Graduated Learning: Life after College

I got my degree, I got a job…now what?

Loan payments getting real September 30, 2008

Filed under: Personal Finance — Stephanie @ 10:31 pm
Tags: , , , , ,

I came home on Monday to see a few important-looking pieces of mail on my kitchen table.  And they both had to do with my new car.  One was the official paperwork from my car insurance.  I’ll admit, I’m not quite sure I understand everything relating to my car insurance.  It’s possible that I didn’t get a good deal, or that I got the wrong sort of coverage.  I’ve decided that reading through the information can wait until this weekend, when I can actually work through it to make sure I understand what’s covered and if I got all the correct discounts and everything.

The other piece of mail came from the credit union that I got my car loan from (through AAA).  I think this piece of mail really made the payments hit home.  I received my “Loan Payment Book”.  It’s basically a booklet with tear out pages with the amount due that I’ll send in every month.  I’m pretty sure that I can do this online (not 100% certain), but hopefully that’s the case, as I’m not really keen on paying for postage every month, and risk not paying on time.  I realized that there are two different ways to look at this booklet.  I can either look at it and feel overwhelmed:  look at all these payments that I’ve got due each month.  I’m going to be paying for this car (with interest) until almost the end of 2013.  Or I can look at it as an easy thing to accomplish:  I’ve only got to pay this amount 60 times, and then I own the car free and clear.  Granted, either way I look at it, I’m hoping I can pay this off sooner, which will lower the total amount I’ll end up paying.  But it’s definitely a visual plan that will help me to see progress towards owning my car.

So, we’ll see.  I’ve mentioned in the past that I hope to pay down all my debts a lot faster than the banks would like me to.  But this does make me realize that I should actually have a plan for paying off my debts.  I know plenty of people talk about debt snowballing, and I’m pretty sure I’ve seen a link from another blog to this before, but there’s a pretty simple site to help you figure out just how long it will take to pay everything off.  Now, instead of telling myself (and you all) that I’m going to pay “extra” every month, I can actually look and see what amount I should pay.  Sounds like this could actually provide results.

One can only hope!

 

My interest rate epiphany September 2, 2008

Okay, it’s really not that impressive of a revelation.  And many people have probably already realized this.  But it required the help of my boyfriend telling me to take a step back and look at my finances before I could realize this for myself.

I was struggling with the idea of going into even more debt to have a car.  And I kept saying I just wanted to pay off the car as soon as possible.  But as I mentioned before, my interest rate is actually lowest for the car out of all my debts.  And that’s when Aaron pointed something out:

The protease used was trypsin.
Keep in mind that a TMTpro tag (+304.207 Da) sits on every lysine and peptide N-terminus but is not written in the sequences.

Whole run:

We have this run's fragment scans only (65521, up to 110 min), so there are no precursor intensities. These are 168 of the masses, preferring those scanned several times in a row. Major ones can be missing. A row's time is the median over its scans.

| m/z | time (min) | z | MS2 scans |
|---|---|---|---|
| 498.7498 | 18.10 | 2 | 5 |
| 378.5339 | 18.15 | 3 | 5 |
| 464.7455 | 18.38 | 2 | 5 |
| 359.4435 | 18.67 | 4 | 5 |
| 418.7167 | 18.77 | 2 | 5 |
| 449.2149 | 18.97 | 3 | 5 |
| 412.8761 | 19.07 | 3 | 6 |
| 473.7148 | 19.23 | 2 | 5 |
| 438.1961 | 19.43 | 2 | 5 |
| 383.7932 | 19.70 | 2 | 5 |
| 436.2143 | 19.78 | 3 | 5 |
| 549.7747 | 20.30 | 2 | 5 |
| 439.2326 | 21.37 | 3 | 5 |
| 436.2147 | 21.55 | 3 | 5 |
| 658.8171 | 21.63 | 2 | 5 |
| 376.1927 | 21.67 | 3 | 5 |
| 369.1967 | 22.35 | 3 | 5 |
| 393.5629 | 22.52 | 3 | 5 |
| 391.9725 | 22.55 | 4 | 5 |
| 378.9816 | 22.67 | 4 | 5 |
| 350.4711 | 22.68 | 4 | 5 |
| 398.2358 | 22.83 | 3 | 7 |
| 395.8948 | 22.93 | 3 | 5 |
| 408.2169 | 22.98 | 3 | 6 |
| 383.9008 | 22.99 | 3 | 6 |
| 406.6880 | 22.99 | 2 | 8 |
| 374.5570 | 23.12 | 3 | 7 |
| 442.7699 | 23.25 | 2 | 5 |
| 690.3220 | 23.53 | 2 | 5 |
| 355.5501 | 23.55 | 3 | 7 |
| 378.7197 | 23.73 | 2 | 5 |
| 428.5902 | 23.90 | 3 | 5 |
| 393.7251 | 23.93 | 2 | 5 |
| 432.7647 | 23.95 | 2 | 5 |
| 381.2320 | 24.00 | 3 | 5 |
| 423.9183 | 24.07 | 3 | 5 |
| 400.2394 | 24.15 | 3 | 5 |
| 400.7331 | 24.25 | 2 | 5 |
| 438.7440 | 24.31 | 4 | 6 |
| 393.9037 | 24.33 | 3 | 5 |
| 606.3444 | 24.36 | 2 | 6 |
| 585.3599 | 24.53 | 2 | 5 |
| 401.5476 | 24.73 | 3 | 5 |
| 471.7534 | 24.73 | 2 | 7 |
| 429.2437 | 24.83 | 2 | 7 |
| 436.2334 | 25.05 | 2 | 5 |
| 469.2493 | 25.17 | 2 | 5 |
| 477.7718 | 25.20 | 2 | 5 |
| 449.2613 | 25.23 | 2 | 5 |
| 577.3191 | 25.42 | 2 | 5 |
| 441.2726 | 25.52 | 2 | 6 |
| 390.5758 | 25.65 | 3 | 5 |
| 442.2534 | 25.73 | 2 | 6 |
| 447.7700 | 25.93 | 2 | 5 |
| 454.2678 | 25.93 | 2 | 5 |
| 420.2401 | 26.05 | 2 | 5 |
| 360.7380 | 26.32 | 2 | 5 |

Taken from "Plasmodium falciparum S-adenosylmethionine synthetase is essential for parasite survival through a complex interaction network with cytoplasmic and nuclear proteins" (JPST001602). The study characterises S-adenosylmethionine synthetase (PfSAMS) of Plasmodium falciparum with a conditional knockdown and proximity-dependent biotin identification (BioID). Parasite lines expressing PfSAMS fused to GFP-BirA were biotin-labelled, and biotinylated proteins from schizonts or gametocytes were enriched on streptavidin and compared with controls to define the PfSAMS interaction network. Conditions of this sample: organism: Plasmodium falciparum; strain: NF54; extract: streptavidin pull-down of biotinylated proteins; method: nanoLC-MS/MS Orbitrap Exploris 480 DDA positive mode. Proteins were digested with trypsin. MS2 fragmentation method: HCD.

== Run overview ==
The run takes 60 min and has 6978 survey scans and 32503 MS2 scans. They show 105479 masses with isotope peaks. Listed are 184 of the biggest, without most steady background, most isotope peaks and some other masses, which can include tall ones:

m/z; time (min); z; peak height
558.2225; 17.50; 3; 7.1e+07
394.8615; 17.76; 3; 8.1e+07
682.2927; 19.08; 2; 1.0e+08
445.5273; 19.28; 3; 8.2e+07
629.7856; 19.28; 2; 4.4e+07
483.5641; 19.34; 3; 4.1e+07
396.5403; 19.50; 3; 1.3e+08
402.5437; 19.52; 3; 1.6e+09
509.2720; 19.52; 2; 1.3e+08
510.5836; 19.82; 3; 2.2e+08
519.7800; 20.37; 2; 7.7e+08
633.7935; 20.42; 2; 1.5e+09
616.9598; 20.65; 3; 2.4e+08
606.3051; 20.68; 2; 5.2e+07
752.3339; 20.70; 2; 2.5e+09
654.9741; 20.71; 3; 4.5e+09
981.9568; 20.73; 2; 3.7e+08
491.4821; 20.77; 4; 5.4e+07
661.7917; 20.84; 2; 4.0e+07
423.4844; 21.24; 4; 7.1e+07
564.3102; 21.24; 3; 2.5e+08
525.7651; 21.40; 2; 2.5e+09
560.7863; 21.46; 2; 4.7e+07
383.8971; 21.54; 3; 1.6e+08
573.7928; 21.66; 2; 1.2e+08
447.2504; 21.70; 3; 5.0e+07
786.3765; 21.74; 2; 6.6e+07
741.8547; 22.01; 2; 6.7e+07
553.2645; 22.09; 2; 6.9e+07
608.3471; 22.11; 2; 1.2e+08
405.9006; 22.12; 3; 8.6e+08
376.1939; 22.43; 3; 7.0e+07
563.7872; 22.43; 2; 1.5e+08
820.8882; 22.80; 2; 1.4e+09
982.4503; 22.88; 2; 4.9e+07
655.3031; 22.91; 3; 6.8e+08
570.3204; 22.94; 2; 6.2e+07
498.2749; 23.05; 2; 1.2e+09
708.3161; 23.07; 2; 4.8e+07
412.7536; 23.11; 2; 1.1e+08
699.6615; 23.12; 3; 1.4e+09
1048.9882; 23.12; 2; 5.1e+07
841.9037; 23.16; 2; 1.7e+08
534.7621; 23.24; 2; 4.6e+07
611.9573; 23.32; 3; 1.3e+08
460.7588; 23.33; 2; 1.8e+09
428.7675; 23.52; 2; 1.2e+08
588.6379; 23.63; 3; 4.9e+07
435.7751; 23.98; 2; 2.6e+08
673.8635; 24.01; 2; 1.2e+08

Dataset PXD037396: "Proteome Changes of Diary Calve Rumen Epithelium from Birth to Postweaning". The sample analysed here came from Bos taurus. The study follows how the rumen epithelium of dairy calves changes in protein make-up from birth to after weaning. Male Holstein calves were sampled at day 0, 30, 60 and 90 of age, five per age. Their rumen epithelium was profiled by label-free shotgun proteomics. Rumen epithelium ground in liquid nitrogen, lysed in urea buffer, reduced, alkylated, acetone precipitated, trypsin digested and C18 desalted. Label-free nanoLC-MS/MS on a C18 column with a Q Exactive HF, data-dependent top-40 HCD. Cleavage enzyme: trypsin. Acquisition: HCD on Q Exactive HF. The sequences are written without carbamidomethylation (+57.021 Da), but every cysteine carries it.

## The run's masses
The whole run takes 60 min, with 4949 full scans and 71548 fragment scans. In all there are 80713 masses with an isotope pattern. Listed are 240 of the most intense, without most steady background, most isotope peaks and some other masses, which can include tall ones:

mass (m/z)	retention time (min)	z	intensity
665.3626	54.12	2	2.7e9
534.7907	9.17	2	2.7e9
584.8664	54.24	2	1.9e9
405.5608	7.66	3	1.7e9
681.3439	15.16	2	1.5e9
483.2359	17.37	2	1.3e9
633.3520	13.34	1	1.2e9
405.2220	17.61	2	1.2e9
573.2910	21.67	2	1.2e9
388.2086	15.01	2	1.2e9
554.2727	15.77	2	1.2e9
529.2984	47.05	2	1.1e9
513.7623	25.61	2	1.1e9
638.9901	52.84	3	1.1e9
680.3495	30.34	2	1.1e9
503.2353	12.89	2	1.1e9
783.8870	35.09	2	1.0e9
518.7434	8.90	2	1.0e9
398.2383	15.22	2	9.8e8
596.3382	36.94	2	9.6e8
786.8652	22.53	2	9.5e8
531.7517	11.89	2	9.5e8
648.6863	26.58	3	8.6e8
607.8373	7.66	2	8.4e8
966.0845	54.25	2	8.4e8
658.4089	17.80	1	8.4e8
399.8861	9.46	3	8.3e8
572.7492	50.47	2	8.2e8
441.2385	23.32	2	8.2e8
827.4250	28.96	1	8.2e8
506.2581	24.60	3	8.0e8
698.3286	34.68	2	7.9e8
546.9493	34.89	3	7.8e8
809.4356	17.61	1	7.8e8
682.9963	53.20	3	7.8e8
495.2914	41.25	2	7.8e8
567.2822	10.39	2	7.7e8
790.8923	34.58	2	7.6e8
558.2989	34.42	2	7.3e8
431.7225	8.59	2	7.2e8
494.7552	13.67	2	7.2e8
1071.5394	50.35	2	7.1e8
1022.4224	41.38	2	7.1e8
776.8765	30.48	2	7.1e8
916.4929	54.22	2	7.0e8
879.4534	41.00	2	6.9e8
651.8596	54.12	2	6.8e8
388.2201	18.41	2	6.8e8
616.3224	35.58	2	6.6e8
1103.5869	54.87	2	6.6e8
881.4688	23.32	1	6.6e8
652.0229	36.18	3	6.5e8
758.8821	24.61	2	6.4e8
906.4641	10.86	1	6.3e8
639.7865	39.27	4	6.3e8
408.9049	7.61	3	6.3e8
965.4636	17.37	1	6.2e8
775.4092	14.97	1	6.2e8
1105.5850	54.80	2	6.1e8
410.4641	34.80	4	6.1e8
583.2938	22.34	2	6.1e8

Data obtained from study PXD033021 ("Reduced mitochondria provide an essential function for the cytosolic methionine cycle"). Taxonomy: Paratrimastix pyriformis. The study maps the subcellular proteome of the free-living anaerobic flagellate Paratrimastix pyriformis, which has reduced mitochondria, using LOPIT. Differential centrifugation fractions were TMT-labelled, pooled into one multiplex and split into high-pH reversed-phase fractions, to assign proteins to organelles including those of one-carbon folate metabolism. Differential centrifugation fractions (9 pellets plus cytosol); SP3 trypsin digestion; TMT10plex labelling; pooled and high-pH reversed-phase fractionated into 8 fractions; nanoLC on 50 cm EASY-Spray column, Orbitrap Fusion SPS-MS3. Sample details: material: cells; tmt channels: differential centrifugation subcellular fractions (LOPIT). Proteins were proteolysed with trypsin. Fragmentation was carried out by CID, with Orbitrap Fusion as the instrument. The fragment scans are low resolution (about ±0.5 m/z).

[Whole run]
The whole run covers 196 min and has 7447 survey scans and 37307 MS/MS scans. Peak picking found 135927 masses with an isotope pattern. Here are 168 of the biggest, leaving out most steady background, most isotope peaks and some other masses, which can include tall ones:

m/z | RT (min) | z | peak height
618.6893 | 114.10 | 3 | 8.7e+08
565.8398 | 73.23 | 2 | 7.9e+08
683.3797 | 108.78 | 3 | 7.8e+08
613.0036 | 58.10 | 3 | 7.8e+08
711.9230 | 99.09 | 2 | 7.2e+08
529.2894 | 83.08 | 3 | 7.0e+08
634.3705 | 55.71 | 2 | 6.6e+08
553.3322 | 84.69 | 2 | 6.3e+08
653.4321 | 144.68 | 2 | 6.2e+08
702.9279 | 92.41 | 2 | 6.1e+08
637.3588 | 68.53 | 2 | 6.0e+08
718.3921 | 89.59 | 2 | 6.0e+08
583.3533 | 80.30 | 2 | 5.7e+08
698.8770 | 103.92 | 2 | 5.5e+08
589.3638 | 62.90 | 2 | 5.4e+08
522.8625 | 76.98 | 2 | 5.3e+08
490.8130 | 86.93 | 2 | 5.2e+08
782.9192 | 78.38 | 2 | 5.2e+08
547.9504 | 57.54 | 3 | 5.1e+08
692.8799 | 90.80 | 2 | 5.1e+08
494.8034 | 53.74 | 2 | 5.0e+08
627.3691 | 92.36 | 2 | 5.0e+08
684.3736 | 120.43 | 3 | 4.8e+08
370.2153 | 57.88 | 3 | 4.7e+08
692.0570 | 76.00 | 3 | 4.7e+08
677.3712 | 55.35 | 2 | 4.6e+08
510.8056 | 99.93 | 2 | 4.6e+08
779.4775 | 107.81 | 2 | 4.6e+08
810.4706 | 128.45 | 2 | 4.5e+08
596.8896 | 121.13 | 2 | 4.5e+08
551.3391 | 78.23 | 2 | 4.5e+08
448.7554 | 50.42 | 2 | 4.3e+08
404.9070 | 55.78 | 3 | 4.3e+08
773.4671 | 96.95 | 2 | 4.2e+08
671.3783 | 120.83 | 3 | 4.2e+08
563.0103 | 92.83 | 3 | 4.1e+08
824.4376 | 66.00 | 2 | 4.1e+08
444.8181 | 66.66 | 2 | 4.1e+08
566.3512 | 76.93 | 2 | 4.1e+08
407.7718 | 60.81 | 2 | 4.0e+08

Once you have the debt, it doesn’t matter if it’s “good debt” or “bad debt”.  You just develop a plan and pay it down.

It’s really that easy.  Sure, you should try not to incur more debts.  And of course, if there are tax or other benefits involved in paying off certain loans, you should bring that into the equation (which might make some debts slightly “better”).   But the typical good debts, like student loans and mortgages, are more often allowed in the personal finance world, compared to consumer debts.  But you can’t keep kicking yourself for making that decision; regretting a choice wont make the consequences go away.  But that’s how I was looking at the car debt; it was bad debt that I needed to get rid of ASAP.  Which really isn’t the financially smart thing to do.

Some people prefer following a debt snowball, starting by paying off the smallest debt first.  It may not be the best choice, mathematically speaking, but if you will actually do it, it’s a heck of a lot better than saying you’ll pay the highest interest rate debt first, but not doing it.

If you’re able to look at the debt in a purely logical way, and not in an emotional way, you can create a plan, and stick to it.  So that’s the plan for me.  I’m going to pay the amounts due each month (of course) and figure out how much extra money I have in my budget when considering monthly expenses, including putting money into savings and retirement investments.  And whatever that “excess” is, I’m going to pay that towards the student loans with the highest interest rate.

I think this is where the “personal” comes in with personal finance.  Sometimes you need to bring your feelings into the money equation, because they will inevitably affect you.  But I believe that I can look at the finance just numbers that need to go in a certain direction.  This may not work.  I think I’ll need someone to hold me accountable on this.  Make sure I actually sit down and write out my budget, rather than spend and then track the spending afterward.

I think I tend to make a lot of to do lists.  And sometimes I don’t do everything on the lists.  But I think that paying off my debts really needs to be something that takes top priority.  Which means I need to do the budget, and actually make the phone call to the bank where my student loans are from to find out if I can consolidate my loans at the low rate that they currently are (thanks to the low fed rate).  It really doesn’t take much time at all to do something like that.  But I just need to do it.

And like I said before, it’s better to do the thing that works, rather than the “best” thing if it doesn’t work.  So we’ll see if this plan works.

 

 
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